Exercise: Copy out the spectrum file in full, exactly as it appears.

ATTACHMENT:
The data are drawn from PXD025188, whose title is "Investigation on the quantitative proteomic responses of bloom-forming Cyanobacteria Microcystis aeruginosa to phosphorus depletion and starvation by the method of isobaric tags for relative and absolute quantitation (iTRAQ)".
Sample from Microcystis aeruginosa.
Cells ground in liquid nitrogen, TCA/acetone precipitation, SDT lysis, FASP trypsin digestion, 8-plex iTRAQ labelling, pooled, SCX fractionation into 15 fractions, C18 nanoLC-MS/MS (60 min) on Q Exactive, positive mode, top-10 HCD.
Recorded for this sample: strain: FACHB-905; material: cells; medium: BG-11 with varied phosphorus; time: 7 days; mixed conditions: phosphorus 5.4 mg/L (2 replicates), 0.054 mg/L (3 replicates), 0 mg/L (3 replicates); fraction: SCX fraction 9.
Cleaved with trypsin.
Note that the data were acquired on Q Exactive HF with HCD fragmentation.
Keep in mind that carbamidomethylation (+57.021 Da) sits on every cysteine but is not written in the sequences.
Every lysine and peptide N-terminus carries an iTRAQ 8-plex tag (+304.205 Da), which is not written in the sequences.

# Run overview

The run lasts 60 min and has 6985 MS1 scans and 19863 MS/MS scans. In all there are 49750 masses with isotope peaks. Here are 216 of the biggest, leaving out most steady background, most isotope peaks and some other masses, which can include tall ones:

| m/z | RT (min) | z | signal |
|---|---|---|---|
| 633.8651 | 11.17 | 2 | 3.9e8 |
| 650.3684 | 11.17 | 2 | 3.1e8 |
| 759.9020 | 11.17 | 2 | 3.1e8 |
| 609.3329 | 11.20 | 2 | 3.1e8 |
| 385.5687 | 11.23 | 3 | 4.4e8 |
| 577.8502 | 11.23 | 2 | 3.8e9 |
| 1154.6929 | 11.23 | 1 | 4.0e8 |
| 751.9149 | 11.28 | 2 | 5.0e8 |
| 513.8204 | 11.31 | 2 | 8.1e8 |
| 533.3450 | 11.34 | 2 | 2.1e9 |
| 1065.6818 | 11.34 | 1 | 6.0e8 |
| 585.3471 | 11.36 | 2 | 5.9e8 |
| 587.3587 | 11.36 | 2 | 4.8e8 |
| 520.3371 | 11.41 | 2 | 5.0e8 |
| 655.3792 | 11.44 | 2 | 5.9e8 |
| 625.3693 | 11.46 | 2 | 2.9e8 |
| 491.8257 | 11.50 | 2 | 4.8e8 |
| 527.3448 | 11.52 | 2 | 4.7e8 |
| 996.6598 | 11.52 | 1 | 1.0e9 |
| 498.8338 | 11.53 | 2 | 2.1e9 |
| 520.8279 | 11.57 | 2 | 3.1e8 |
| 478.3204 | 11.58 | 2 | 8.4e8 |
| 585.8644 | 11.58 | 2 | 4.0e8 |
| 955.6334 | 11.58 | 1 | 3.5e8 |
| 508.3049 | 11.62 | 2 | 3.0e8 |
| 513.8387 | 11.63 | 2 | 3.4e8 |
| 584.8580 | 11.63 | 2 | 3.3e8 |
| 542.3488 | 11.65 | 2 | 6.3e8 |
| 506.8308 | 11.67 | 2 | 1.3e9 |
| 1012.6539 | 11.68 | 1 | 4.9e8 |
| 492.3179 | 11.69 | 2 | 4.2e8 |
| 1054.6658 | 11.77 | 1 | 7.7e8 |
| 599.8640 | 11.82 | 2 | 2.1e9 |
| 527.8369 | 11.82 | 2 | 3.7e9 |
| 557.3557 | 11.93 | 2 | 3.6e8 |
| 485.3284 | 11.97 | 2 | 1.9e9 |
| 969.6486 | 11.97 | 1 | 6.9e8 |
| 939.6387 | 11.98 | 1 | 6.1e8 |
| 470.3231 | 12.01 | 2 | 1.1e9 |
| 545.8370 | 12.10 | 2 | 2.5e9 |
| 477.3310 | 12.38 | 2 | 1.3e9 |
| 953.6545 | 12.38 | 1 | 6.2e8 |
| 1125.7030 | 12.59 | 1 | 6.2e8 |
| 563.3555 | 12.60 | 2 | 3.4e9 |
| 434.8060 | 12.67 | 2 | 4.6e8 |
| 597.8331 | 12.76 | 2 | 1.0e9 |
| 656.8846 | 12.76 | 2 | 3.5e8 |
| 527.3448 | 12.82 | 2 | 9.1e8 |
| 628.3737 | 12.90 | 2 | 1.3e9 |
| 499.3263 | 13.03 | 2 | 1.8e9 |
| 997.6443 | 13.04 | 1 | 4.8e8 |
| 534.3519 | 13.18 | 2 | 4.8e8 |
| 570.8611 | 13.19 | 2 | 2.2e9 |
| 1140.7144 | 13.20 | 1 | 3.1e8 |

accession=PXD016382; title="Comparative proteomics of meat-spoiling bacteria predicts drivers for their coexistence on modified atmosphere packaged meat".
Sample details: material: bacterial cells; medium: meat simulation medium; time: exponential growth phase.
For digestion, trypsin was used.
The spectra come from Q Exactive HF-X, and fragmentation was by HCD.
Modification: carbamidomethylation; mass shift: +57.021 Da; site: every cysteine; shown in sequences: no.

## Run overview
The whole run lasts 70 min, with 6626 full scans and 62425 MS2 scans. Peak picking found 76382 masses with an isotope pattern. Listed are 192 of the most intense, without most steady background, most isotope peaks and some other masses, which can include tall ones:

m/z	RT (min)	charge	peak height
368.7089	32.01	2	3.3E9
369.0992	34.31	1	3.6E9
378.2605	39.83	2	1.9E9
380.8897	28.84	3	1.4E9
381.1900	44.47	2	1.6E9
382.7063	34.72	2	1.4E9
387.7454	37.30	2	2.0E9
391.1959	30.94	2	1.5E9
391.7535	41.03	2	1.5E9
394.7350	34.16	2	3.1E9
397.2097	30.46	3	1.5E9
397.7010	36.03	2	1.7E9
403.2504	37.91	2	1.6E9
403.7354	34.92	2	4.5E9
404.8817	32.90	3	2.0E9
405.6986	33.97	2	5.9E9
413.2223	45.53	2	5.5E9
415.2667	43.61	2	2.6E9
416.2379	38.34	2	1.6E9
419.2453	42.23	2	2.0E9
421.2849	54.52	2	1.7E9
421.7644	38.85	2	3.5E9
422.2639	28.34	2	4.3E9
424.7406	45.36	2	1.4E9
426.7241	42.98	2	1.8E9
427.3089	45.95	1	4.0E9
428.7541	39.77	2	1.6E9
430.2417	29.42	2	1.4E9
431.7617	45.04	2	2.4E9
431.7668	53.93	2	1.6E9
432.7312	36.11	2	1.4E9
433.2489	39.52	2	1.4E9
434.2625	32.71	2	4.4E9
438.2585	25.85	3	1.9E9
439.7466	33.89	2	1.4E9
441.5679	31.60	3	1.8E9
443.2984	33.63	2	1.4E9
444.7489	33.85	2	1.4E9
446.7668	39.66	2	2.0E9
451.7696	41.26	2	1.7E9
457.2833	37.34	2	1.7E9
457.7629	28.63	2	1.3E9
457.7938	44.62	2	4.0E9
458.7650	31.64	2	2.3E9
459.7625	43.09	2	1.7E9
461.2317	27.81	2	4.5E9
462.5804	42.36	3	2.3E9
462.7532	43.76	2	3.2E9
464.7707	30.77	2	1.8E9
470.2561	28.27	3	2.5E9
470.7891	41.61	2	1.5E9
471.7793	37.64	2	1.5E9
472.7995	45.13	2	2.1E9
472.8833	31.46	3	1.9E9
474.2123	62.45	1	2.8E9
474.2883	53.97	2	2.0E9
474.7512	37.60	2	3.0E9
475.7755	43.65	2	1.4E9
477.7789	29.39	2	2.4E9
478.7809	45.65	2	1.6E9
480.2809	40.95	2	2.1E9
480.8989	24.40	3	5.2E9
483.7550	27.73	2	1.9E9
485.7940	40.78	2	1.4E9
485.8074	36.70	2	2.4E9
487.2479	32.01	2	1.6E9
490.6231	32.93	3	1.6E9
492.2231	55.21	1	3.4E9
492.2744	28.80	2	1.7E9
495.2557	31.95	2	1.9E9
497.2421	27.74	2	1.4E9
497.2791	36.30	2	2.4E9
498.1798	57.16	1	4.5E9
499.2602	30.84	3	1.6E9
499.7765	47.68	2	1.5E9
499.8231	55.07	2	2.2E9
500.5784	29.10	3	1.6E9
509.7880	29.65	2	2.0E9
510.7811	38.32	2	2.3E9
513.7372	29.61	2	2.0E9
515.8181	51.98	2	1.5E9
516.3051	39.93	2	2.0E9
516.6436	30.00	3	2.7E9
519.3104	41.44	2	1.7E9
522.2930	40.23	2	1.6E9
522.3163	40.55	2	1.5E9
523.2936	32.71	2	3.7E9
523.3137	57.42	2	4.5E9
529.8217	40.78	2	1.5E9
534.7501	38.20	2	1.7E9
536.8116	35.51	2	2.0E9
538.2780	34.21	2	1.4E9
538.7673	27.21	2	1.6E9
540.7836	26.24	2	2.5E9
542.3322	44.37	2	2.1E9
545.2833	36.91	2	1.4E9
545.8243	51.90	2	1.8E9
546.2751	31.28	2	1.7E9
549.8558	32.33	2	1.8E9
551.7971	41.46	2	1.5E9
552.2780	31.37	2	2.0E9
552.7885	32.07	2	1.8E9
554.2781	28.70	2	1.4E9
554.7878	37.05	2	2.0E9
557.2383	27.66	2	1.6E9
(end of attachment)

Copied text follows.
The data are drawn from PXD025188, whose title is "Investigation on the quantitative proteomic responses of bloom-forming Cyanobacteria Microcystis aeruginosa to phosphorus depletion and starvation by the method of isobaric tags for relative and absolute quantitation (iTRAQ)".
Sample from Microcystis aeruginosa.
Cells ground in liquid nitrogen, TCA/acetone precipitation, SDT lysis, FASP trypsin digestion, 8-plex iTRAQ labelling, pooled, SCX fractionation into 15 fractions, C18 nanoLC-MS/MS (60 min) on Q Exactive, positive mode, top-10 HCD.
Recorded for this sample: strain: FACHB-905; material: cells; medium: BG-11 with varied phosphorus; time: 7 days; mixed conditions: phosphorus 5.4 mg/L (2 replicates), 0.054 mg/L (3 replicates), 0 mg/L (3 replicates); fraction: SCX fraction 9.
Cleaved with trypsin.
Note that the data were acquired on Q Exactive HF with HCD fragmentation.
Keep in mind that carbamidomethylation (+57.021 Da) sits on every cysteine but is not written in the sequences.
Every lysine and peptide N-terminus carries an iTRAQ 8-plex tag (+304.205 Da), which is not written in the sequences.

# Run overview

The run lasts 60 min and has 6985 MS1 scans and 19863 MS/MS scans. In all there are 49750 masses with isotope peaks. Here are 216 of the biggest, leaving out most steady background, most isotope peaks and some other masses, which can include tall ones:

| m/z | RT (min) | z | signal |
|---|---|---|---|
| 633.8651 | 11.17 | 2 | 3.9e8 |
| 650.3684 | 11.17 | 2 | 3.1e8 |
| 759.9020 | 11.17 | 2 | 3.1e8 |
| 609.3329 | 11.20 | 2 | 3.1e8 |
| 385.5687 | 11.23 | 3 | 4.4e8 |
| 577.8502 | 11.23 | 2 | 3.8e9 |
| 1154.6929 | 11.23 | 1 | 4.0e8 |
| 751.9149 | 11.28 | 2 | 5.0e8 |
| 513.8204 | 11.31 | 2 | 8.1e8 |
| 533.3450 | 11.34 | 2 | 2.1e9 |
| 1065.6818 | 11.34 | 1 | 6.0e8 |
| 585.3471 | 11.36 | 2 | 5.9e8 |
| 587.3587 | 11.36 | 2 | 4.8e8 |
| 520.3371 | 11.41 | 2 | 5.0e8 |
| 655.3792 | 11.44 | 2 | 5.9e8 |
| 625.3693 | 11.46 | 2 | 2.9e8 |
| 491.8257 | 11.50 | 2 | 4.8e8 |
| 527.3448 | 11.52 | 2 | 4.7e8 |
| 996.6598 | 11.52 | 1 | 1.0e9 |
| 498.8338 | 11.53 | 2 | 2.1e9 |
| 520.8279 | 11.57 | 2 | 3.1e8 |
| 478.3204 | 11.58 | 2 | 8.4e8 |
| 585.8644 | 11.58 | 2 | 4.0e8 |
| 955.6334 | 11.58 | 1 | 3.5e8 |
| 508.3049 | 11.62 | 2 | 3.0e8 |
| 513.8387 | 11.63 | 2 | 3.4e8 |
| 584.8580 | 11.63 | 2 | 3.3e8 |
| 542.3488 | 11.65 | 2 | 6.3e8 |
| 506.8308 | 11.67 | 2 | 1.3e9 |
| 1012.6539 | 11.68 | 1 | 4.9e8 |
| 492.3179 | 11.69 | 2 | 4.2e8 |
| 1054.6658 | 11.77 | 1 | 7.7e8 |
| 599.8640 | 11.82 | 2 | 2.1e9 |
| 527.8369 | 11.82 | 2 | 3.7e9 |
| 557.3557 | 11.93 | 2 | 3.6e8 |
| 485.3284 | 11.97 | 2 | 1.9e9 |
| 969.6486 | 11.97 | 1 | 6.9e8 |
| 939.6387 | 11.98 | 1 | 6.1e8 |
| 470.3231 | 12.01 | 2 | 1.1e9 |
| 545.8370 | 12.10 | 2 | 2.5e9 |
| 477.3310 | 12.38 | 2 | 1.3e9 |
| 953.6545 | 12.38 | 1 | 6.2e8 |
| 1125.7030 | 12.59 | 1 | 6.2e8 |
| 563.3555 | 12.60 | 2 | 3.4e9 |
| 434.8060 | 12.67 | 2 | 4.6e8 |
| 597.8331 | 12.76 | 2 | 1.0e9 |
| 656.8846 | 12.76 | 2 | 3.5e8 |
| 527.3448 | 12.82 | 2 | 9.1e8 |
| 628.3737 | 12.90 | 2 | 1.3e9 |
| 499.3263 | 13.03 | 2 | 1.8e9 |
| 997.6443 | 13.04 | 1 | 4.8e8 |
| 534.3519 | 13.18 | 2 | 4.8e8 |
| 570.8611 | 13.19 | 2 | 2.2e9 |
| 1140.7144 | 13.20 | 1 | 3.1e8 |

accession=PXD016382; title="Comparative proteomics of meat-spoiling bacteria predicts drivers for their coexistence on modified atmosphere packaged meat".
Sample details: material: bacterial cells; medium: meat simulation medium; time: exponential growth phase.
For digestion, trypsin was used.
The spectra come from Q Exactive HF-X, and fragmentation was by HCD.
Modification: carbamidomethylation; mass shift: +57.021 Da; site: every cysteine; shown in sequences: no.

## Run overview
The whole run lasts 70 min, with 6626 full scans and 62425 MS2 scans. Peak picking found 76382 masses with an isotope pattern. Listed are 192 of the most intense, without most steady background, most isotope peaks and some other masses, which can include tall ones:

m/z	RT (min)	charge	peak height
368.7089	32.01	2	3.3E9
369.0992	34.31	1	3.6E9
378.2605	39.83	2	1.9E9
380.8897	28.84	3	1.4E9
381.1900	44.47	2	1.6E9
382.7063	34.72	2	1.4E9
387.7454	37.30	2	2.0E9
391.1959	30.94	2	1.5E9
391.7535	41.03	2	1.5E9
394.7350	34.16	2	3.1E9
397.2097	30.46	3	1.5E9
397.7010	36.03	2	1.7E9
403.2504	37.91	2	1.6E9
403.7354	34.92	2	4.5E9
404.8817	32.90	3	2.0E9
405.6986	33.97	2	5.9E9
413.2223	45.53	2	5.5E9
415.2667	43.61	2	2.6E9
416.2379	38.34	2	1.6E9
419.2453	42.23	2	2.0E9
421.2849	54.52	2	1.7E9
421.7644	38.85	2	3.5E9
422.2639	28.34	2	4.3E9
424.7406	45.36	2	1.4E9
426.7241	42.98	2	1.8E9
427.3089	45.95	1	4.0E9
428.7541	39.77	2	1.6E9
430.2417	29.42	2	1.4E9
431.7617	45.04	2	2.4E9
431.7668	53.93	2	1.6E9
432.7312	36.11	2	1.4E9
433.2489	39.52	2	1.4E9
434.2625	32.71	2	4.4E9
438.2585	25.85	3	1.9E9
439.7466	33.89	2	1.4E9
441.5679	31.60	3	1.8E9
443.2984	33.63	2	1.4E9
444.7489	33.85	2	1.4E9
446.7668	39.66	2	2.0E9
451.7696	41.26	2	1.7E9
457.2833	37.34	2	1.7E9
457.7629	28.63	2	1.3E9
457.7938	44.62	2	4.0E9
458.7650	31.64	2	2.3E9
459.7625	43.09	2	1.7E9
461.2317	27.81	2	4.5E9
462.5804	42.36	3	2.3E9
462.7532	43.76	2	3.2E9
464.7707	30.77	2	1.8E9
470.2561	28.27	3	2.5E9
470.7891	41.61	2	1.5E9
471.7793	37.64	2	1.5E9
472.7995	45.13	2	2.1E9
472.8833	31.46	3	1.9E9
474.2123	62.45	1	2.8E9
474.2883	53.97	2	2.0E9
474.7512	37.60	2	3.0E9
475.7755	43.65	2	1.4E9
477.7789	29.39	2	2.4E9
478.7809	45.65	2	1.6E9
480.2809	40.95	2	2.1E9
480.8989	24.40	3	5.2E9
483.7550	27.73	2	1.9E9
485.7940	40.78	2	1.4E9
485.8074	36.70	2	2.4E9
487.2479	32.01	2	1.6E9
490.6231	32.93	3	1.6E9
492.2231	55.21	1	3.4E9
492.2744	28.80	2	1.7E9
495.2557	31.95	2	1.9E9
497.2421	27.74	2	1.4E9
497.2791	36.30	2	2.4E9
498.1798	57.16	1	4.5E9
499.2602	30.84	3	1.6E9
499.7765	47.68	2	1.5E9
499.8231	55.07	2	2.2E9
500.5784	29.10	3	1.6E9
509.7880	29.65	2	2.0E9
510.7811	38.32	2	2.3E9
513.7372	29.61	2	2.0E9
515.8181	51.98	2	1.5E9
516.3051	39.93	2	2.0E9
516.6436	30.00	3	2.7E9
519.3104	41.44	2	1.7E9
522.2930	40.23	2	1.6E9
522.3163	40.55	2	1.5E9
523.2936	32.71	2	3.7E9
523.3137	57.42	2	4.5E9
529.8217	40.78	2	1.5E9
534.7501	38.20	2	1.7E9
536.8116	35.51	2	2.0E9
538.2780	34.21	2	1.4E9
538.7673	27.21	2	1.6E9
540.7836	26.24	2	2.5E9
542.3322	44.37	2	2.1E9
545.2833	36.91	2	1.4E9
545.8243	51.90	2	1.8E9
546.2751	31.28	2	1.7E9
549.8558	32.33	2	1.8E9
551.7971	41.46	2	1.5E9
552.2780	31.37	2	2.0E9
552.7885	32.07	2	1.8E9
554.2781	28.70	2	1.4E9
554.7878	37.05	2	2.0E9
557.2383	27.66	2	1.6E9